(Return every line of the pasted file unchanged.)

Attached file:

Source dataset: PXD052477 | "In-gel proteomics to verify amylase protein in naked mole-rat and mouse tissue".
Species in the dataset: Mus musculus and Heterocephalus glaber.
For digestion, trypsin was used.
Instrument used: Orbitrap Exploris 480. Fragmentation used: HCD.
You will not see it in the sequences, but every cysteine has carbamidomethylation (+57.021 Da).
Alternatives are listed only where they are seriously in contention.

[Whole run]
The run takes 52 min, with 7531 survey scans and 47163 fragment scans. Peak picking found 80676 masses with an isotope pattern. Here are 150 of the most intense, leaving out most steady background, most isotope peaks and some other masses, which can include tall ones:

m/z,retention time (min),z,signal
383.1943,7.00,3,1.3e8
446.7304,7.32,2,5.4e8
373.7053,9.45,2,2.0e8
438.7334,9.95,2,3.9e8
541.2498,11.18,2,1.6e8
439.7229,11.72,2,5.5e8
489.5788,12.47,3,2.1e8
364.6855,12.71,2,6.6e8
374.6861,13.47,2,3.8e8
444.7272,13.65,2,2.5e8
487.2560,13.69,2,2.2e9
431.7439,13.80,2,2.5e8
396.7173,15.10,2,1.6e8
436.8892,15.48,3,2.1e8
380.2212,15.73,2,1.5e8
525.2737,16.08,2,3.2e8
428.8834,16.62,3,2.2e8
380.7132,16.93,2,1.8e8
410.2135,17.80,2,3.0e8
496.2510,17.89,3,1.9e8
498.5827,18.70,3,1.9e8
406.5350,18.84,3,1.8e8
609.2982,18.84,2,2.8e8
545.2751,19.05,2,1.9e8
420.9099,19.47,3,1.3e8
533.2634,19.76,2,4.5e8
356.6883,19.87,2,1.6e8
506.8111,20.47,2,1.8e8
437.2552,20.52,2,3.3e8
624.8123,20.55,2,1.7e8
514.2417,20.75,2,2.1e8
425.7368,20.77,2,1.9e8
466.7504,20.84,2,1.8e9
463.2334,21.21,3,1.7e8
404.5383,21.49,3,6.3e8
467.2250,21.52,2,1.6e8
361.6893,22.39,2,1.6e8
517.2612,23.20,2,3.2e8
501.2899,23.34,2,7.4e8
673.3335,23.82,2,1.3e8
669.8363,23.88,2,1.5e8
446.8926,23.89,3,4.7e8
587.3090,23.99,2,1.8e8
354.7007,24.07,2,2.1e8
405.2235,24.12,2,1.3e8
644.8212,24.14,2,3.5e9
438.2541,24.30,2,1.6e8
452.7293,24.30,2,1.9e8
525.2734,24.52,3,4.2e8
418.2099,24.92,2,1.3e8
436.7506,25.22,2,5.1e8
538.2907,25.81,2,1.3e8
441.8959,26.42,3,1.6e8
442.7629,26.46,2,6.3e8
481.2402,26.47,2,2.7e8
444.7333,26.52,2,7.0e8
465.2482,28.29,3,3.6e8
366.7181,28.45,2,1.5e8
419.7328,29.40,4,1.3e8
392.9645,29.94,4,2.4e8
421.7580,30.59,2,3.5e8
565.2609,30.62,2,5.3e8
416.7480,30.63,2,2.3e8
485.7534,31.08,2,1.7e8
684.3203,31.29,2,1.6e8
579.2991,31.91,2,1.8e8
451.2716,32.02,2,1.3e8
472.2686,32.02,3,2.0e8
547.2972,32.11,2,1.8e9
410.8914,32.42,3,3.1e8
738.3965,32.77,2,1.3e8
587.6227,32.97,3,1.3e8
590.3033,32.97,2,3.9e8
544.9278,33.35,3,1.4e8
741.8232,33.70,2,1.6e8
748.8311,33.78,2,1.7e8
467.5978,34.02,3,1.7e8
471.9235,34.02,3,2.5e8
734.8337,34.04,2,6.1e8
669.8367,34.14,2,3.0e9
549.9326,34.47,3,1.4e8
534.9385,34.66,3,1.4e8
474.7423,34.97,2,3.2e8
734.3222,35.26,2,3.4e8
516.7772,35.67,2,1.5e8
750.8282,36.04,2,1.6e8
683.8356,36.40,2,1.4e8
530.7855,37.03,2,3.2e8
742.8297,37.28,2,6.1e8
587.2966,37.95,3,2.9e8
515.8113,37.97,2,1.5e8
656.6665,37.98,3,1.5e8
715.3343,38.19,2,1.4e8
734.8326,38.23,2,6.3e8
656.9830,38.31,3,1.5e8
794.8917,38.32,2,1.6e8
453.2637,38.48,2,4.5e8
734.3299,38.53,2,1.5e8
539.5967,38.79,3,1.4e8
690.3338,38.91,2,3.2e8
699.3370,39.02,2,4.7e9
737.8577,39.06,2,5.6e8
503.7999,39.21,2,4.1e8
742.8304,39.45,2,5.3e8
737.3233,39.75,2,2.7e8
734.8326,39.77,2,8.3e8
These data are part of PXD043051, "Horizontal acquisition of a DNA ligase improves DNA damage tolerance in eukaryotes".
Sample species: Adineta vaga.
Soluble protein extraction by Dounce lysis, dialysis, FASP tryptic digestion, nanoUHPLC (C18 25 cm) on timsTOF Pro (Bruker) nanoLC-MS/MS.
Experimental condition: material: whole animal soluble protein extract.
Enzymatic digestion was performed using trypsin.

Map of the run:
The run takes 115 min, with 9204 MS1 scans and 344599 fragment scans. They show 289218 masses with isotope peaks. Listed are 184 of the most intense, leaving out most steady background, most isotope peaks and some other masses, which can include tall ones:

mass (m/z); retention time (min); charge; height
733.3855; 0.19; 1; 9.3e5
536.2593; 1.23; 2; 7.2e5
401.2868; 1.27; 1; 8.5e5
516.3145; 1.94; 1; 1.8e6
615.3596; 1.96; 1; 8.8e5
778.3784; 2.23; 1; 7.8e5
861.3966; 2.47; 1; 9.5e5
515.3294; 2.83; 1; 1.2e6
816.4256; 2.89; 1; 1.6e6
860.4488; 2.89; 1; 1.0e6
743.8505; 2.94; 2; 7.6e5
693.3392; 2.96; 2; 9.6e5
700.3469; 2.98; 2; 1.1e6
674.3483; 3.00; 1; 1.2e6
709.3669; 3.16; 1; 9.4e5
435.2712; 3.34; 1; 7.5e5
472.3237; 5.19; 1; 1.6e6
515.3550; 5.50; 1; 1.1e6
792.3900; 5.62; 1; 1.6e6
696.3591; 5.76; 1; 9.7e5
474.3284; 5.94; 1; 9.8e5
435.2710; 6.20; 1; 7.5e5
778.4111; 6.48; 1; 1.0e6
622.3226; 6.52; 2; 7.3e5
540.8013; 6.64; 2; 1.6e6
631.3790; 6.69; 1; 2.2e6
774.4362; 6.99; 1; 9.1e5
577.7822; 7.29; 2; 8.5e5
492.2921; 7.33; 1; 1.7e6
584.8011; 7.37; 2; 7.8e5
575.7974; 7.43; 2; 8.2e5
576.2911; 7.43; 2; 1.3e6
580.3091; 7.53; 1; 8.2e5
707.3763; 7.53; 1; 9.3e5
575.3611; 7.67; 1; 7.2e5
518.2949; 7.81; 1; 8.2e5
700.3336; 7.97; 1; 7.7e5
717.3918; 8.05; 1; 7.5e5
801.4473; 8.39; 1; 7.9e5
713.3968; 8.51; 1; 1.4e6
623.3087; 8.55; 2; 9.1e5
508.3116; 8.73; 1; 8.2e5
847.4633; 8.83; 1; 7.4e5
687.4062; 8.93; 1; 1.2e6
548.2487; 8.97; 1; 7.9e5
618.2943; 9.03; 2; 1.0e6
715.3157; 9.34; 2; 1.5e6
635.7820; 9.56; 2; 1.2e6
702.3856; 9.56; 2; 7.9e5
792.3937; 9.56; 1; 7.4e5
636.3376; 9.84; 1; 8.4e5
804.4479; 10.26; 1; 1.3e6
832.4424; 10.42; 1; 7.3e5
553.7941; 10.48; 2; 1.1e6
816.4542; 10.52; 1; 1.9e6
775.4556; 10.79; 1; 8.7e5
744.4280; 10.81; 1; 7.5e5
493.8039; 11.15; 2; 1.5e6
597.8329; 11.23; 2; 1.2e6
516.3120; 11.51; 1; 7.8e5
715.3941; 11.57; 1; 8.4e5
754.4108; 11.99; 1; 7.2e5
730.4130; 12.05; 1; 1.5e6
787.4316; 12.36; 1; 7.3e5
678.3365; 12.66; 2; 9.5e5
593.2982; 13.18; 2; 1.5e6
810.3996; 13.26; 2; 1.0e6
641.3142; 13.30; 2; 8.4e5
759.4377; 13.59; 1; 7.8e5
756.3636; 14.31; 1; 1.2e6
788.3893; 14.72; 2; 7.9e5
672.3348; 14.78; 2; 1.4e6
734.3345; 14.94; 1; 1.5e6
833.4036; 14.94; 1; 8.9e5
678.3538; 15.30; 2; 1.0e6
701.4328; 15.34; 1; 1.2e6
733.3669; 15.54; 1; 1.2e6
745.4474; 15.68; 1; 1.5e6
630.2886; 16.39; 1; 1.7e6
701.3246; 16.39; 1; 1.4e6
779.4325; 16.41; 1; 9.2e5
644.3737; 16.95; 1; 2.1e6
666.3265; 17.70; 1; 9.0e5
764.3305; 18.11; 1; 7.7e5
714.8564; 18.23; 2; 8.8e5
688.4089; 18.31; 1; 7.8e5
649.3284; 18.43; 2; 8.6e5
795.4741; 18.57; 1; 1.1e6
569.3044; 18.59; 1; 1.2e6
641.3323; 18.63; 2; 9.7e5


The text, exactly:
Source dataset: PXD052477 | "In-gel proteomics to verify amylase protein in naked mole-rat and mouse tissue".
Species in the dataset: Mus musculus and Heterocephalus glaber.
For digestion, trypsin was used.
Instrument used: Orbitrap Exploris 480. Fragmentation used: HCD.
You will not see it in the sequences, but every cysteine has carbamidomethylation (+57.021 Da).
Alternatives are listed only where they are seriously in contention.

[Whole run]
The run takes 52 min, with 7531 survey scans and 47163 fragment scans. Peak picking found 80676 masses with an isotope pattern. Here are 150 of the most intense, leaving out most steady background, most isotope peaks and some other masses, which can include tall ones:

m/z,retention time (min),z,signal
383.1943,7.00,3,1.3e8
446.7304,7.32,2,5.4e8
373.7053,9.45,2,2.0e8
438.7334,9.95,2,3.9e8
541.2498,11.18,2,1.6e8
439.7229,11.72,2,5.5e8
489.5788,12.47,3,2.1e8
364.6855,12.71,2,6.6e8
374.6861,13.47,2,3.8e8
444.7272,13.65,2,2.5e8
487.2560,13.69,2,2.2e9
431.7439,13.80,2,2.5e8
396.7173,15.10,2,1.6e8
436.8892,15.48,3,2.1e8
380.2212,15.73,2,1.5e8
525.2737,16.08,2,3.2e8
428.8834,16.62,3,2.2e8
380.7132,16.93,2,1.8e8
410.2135,17.80,2,3.0e8
496.2510,17.89,3,1.9e8
498.5827,18.70,3,1.9e8
406.5350,18.84,3,1.8e8
609.2982,18.84,2,2.8e8
545.2751,19.05,2,1.9e8
420.9099,19.47,3,1.3e8
533.2634,19.76,2,4.5e8
356.6883,19.87,2,1.6e8
506.8111,20.47,2,1.8e8
437.2552,20.52,2,3.3e8
624.8123,20.55,2,1.7e8
514.2417,20.75,2,2.1e8
425.7368,20.77,2,1.9e8
466.7504,20.84,2,1.8e9
463.2334,21.21,3,1.7e8
404.5383,21.49,3,6.3e8
467.2250,21.52,2,1.6e8
361.6893,22.39,2,1.6e8
517.2612,23.20,2,3.2e8
501.2899,23.34,2,7.4e8
673.3335,23.82,2,1.3e8
669.8363,23.88,2,1.5e8
446.8926,23.89,3,4.7e8
587.3090,23.99,2,1.8e8
354.7007,24.07,2,2.1e8
405.2235,24.12,2,1.3e8
644.8212,24.14,2,3.5e9
438.2541,24.30,2,1.6e8
452.7293,24.30,2,1.9e8
525.2734,24.52,3,4.2e8
418.2099,24.92,2,1.3e8
436.7506,25.22,2,5.1e8
538.2907,25.81,2,1.3e8
441.8959,26.42,3,1.6e8
442.7629,26.46,2,6.3e8
481.2402,26.47,2,2.7e8
444.7333,26.52,2,7.0e8
465.2482,28.29,3,3.6e8
366.7181,28.45,2,1.5e8
419.7328,29.40,4,1.3e8
392.9645,29.94,4,2.4e8
421.7580,30.59,2,3.5e8
565.2609,30.62,2,5.3e8
416.7480,30.63,2,2.3e8
485.7534,31.08,2,1.7e8
684.3203,31.29,2,1.6e8
579.2991,31.91,2,1.8e8
451.2716,32.02,2,1.3e8
472.2686,32.02,3,2.0e8
547.2972,32.11,2,1.8e9
410.8914,32.42,3,3.1e8
738.3965,32.77,2,1.3e8
587.6227,32.97,3,1.3e8
590.3033,32.97,2,3.9e8
544.9278,33.35,3,1.4e8
741.8232,33.70,2,1.6e8
748.8311,33.78,2,1.7e8
467.5978,34.02,3,1.7e8
471.9235,34.02,3,2.5e8
734.8337,34.04,2,6.1e8
669.8367,34.14,2,3.0e9
549.9326,34.47,3,1.4e8
534.9385,34.66,3,1.4e8
474.7423,34.97,2,3.2e8
734.3222,35.26,2,3.4e8
516.7772,35.67,2,1.5e8
750.8282,36.04,2,1.6e8
683.8356,36.40,2,1.4e8
530.7855,37.03,2,3.2e8
742.8297,37.28,2,6.1e8
587.2966,37.95,3,2.9e8
515.8113,37.97,2,1.5e8
656.6665,37.98,3,1.5e8
715.3343,38.19,2,1.4e8
734.8326,38.23,2,6.3e8
656.9830,38.31,3,1.5e8
794.8917,38.32,2,1.6e8
453.2637,38.48,2,4.5e8
734.3299,38.53,2,1.5e8
539.5967,38.79,3,1.4e8
690.3338,38.91,2,3.2e8
699.3370,39.02,2,4.7e9
737.8577,39.06,2,5.6e8
503.7999,39.21,2,4.1e8
742.8304,39.45,2,5.3e8
737.3233,39.75,2,2.7e8
734.8326,39.77,2,8.3e8
These data are part of PXD043051, "Horizontal acquisition of a DNA ligase improves DNA damage tolerance in eukaryotes".
Sample species: Adineta vaga.
Soluble protein extraction by Dounce lysis, dialysis, FASP tryptic digestion, nanoUHPLC (C18 25 cm) on timsTOF Pro (Bruker) nanoLC-MS/MS.
Experimental condition: material: whole animal soluble protein extract.
Enzymatic digestion was performed using trypsin.

Map of the run:
The run takes 115 min, with 9204 MS1 scans and 344599 fragment scans. They show 289218 masses with isotope peaks. Listed are 184 of the most intense, leaving out most steady background, most isotope peaks and some other masses, which can include tall ones:

mass (m/z); retention time (min); charge; height
733.3855; 0.19; 1; 9.3e5
536.2593; 1.23; 2; 7.2e5
401.2868; 1.27; 1; 8.5e5
516.3145; 1.94; 1; 1.8e6
615.3596; 1.96; 1; 8.8e5
778.3784; 2.23; 1; 7.8e5
861.3966; 2.47; 1; 9.5e5
515.3294; 2.83; 1; 1.2e6
816.4256; 2.89; 1; 1.6e6
860.4488; 2.89; 1; 1.0e6
743.8505; 2.94; 2; 7.6e5
693.3392; 2.96; 2; 9.6e5
700.3469; 2.98; 2; 1.1e6
674.3483; 3.00; 1; 1.2e6
709.3669; 3.16; 1; 9.4e5
435.2712; 3.34; 1; 7.5e5
472.3237; 5.19; 1; 1.6e6
515.3550; 5.50; 1; 1.1e6
792.3900; 5.62; 1; 1.6e6
696.3591; 5.76; 1; 9.7e5
474.3284; 5.94; 1; 9.8e5
435.2710; 6.20; 1; 7.5e5
778.4111; 6.48; 1; 1.0e6
622.3226; 6.52; 2; 7.3e5
540.8013; 6.64; 2; 1.6e6
631.3790; 6.69; 1; 2.2e6
774.4362; 6.99; 1; 9.1e5
577.7822; 7.29; 2; 8.5e5
492.2921; 7.33; 1; 1.7e6
584.8011; 7.37; 2; 7.8e5
575.7974; 7.43; 2; 8.2e5
576.2911; 7.43; 2; 1.3e6
580.3091; 7.53; 1; 8.2e5
707.3763; 7.53; 1; 9.3e5
575.3611; 7.67; 1; 7.2e5
518.2949; 7.81; 1; 8.2e5
700.3336; 7.97; 1; 7.7e5
717.3918; 8.05; 1; 7.5e5
801.4473; 8.39; 1; 7.9e5
713.3968; 8.51; 1; 1.4e6
623.3087; 8.55; 2; 9.1e5
508.3116; 8.73; 1; 8.2e5
847.4633; 8.83; 1; 7.4e5
687.4062; 8.93; 1; 1.2e6
548.2487; 8.97; 1; 7.9e5
618.2943; 9.03; 2; 1.0e6
715.3157; 9.34; 2; 1.5e6
635.7820; 9.56; 2; 1.2e6
702.3856; 9.56; 2; 7.9e5
792.3937; 9.56; 1; 7.4e5
636.3376; 9.84; 1; 8.4e5
804.4479; 10.26; 1; 1.3e6
832.4424; 10.42; 1; 7.3e5
553.7941; 10.48; 2; 1.1e6
816.4542; 10.52; 1; 1.9e6
775.4556; 10.79; 1; 8.7e5
744.4280; 10.81; 1; 7.5e5
493.8039; 11.15; 2; 1.5e6
597.8329; 11.23; 2; 1.2e6
516.3120; 11.51; 1; 7.8e5
715.3941; 11.57; 1; 8.4e5
754.4108; 11.99; 1; 7.2e5
730.4130; 12.05; 1; 1.5e6
787.4316; 12.36; 1; 7.3e5
678.3365; 12.66; 2; 9.5e5
593.2982; 13.18; 2; 1.5e6
810.3996; 13.26; 2; 1.0e6
641.3142; 13.30; 2; 8.4e5
759.4377; 13.59; 1; 7.8e5
756.3636; 14.31; 1; 1.2e6
788.3893; 14.72; 2; 7.9e5
672.3348; 14.78; 2; 1.4e6
734.3345; 14.94; 1; 1.5e6
833.4036; 14.94; 1; 8.9e5
678.3538; 15.30; 2; 1.0e6
701.4328; 15.34; 1; 1.2e6
733.3669; 15.54; 1; 1.2e6
745.4474; 15.68; 1; 1.5e6
630.2886; 16.39; 1; 1.7e6
701.3246; 16.39; 1; 1.4e6
779.4325; 16.41; 1; 9.2e5
644.3737; 16.95; 1; 2.1e6
666.3265; 17.70; 1; 9.0e5
764.3305; 18.11; 1; 7.7e5
714.8564; 18.23; 2; 8.8e5
688.4089; 18.31; 1; 7.8e5
649.3284; 18.43; 2; 8.6e5
795.4741; 18.57; 1; 1.1e6
569.3044; 18.59; 1; 1.2e6
641.3323; 18.63; 2; 9.7e5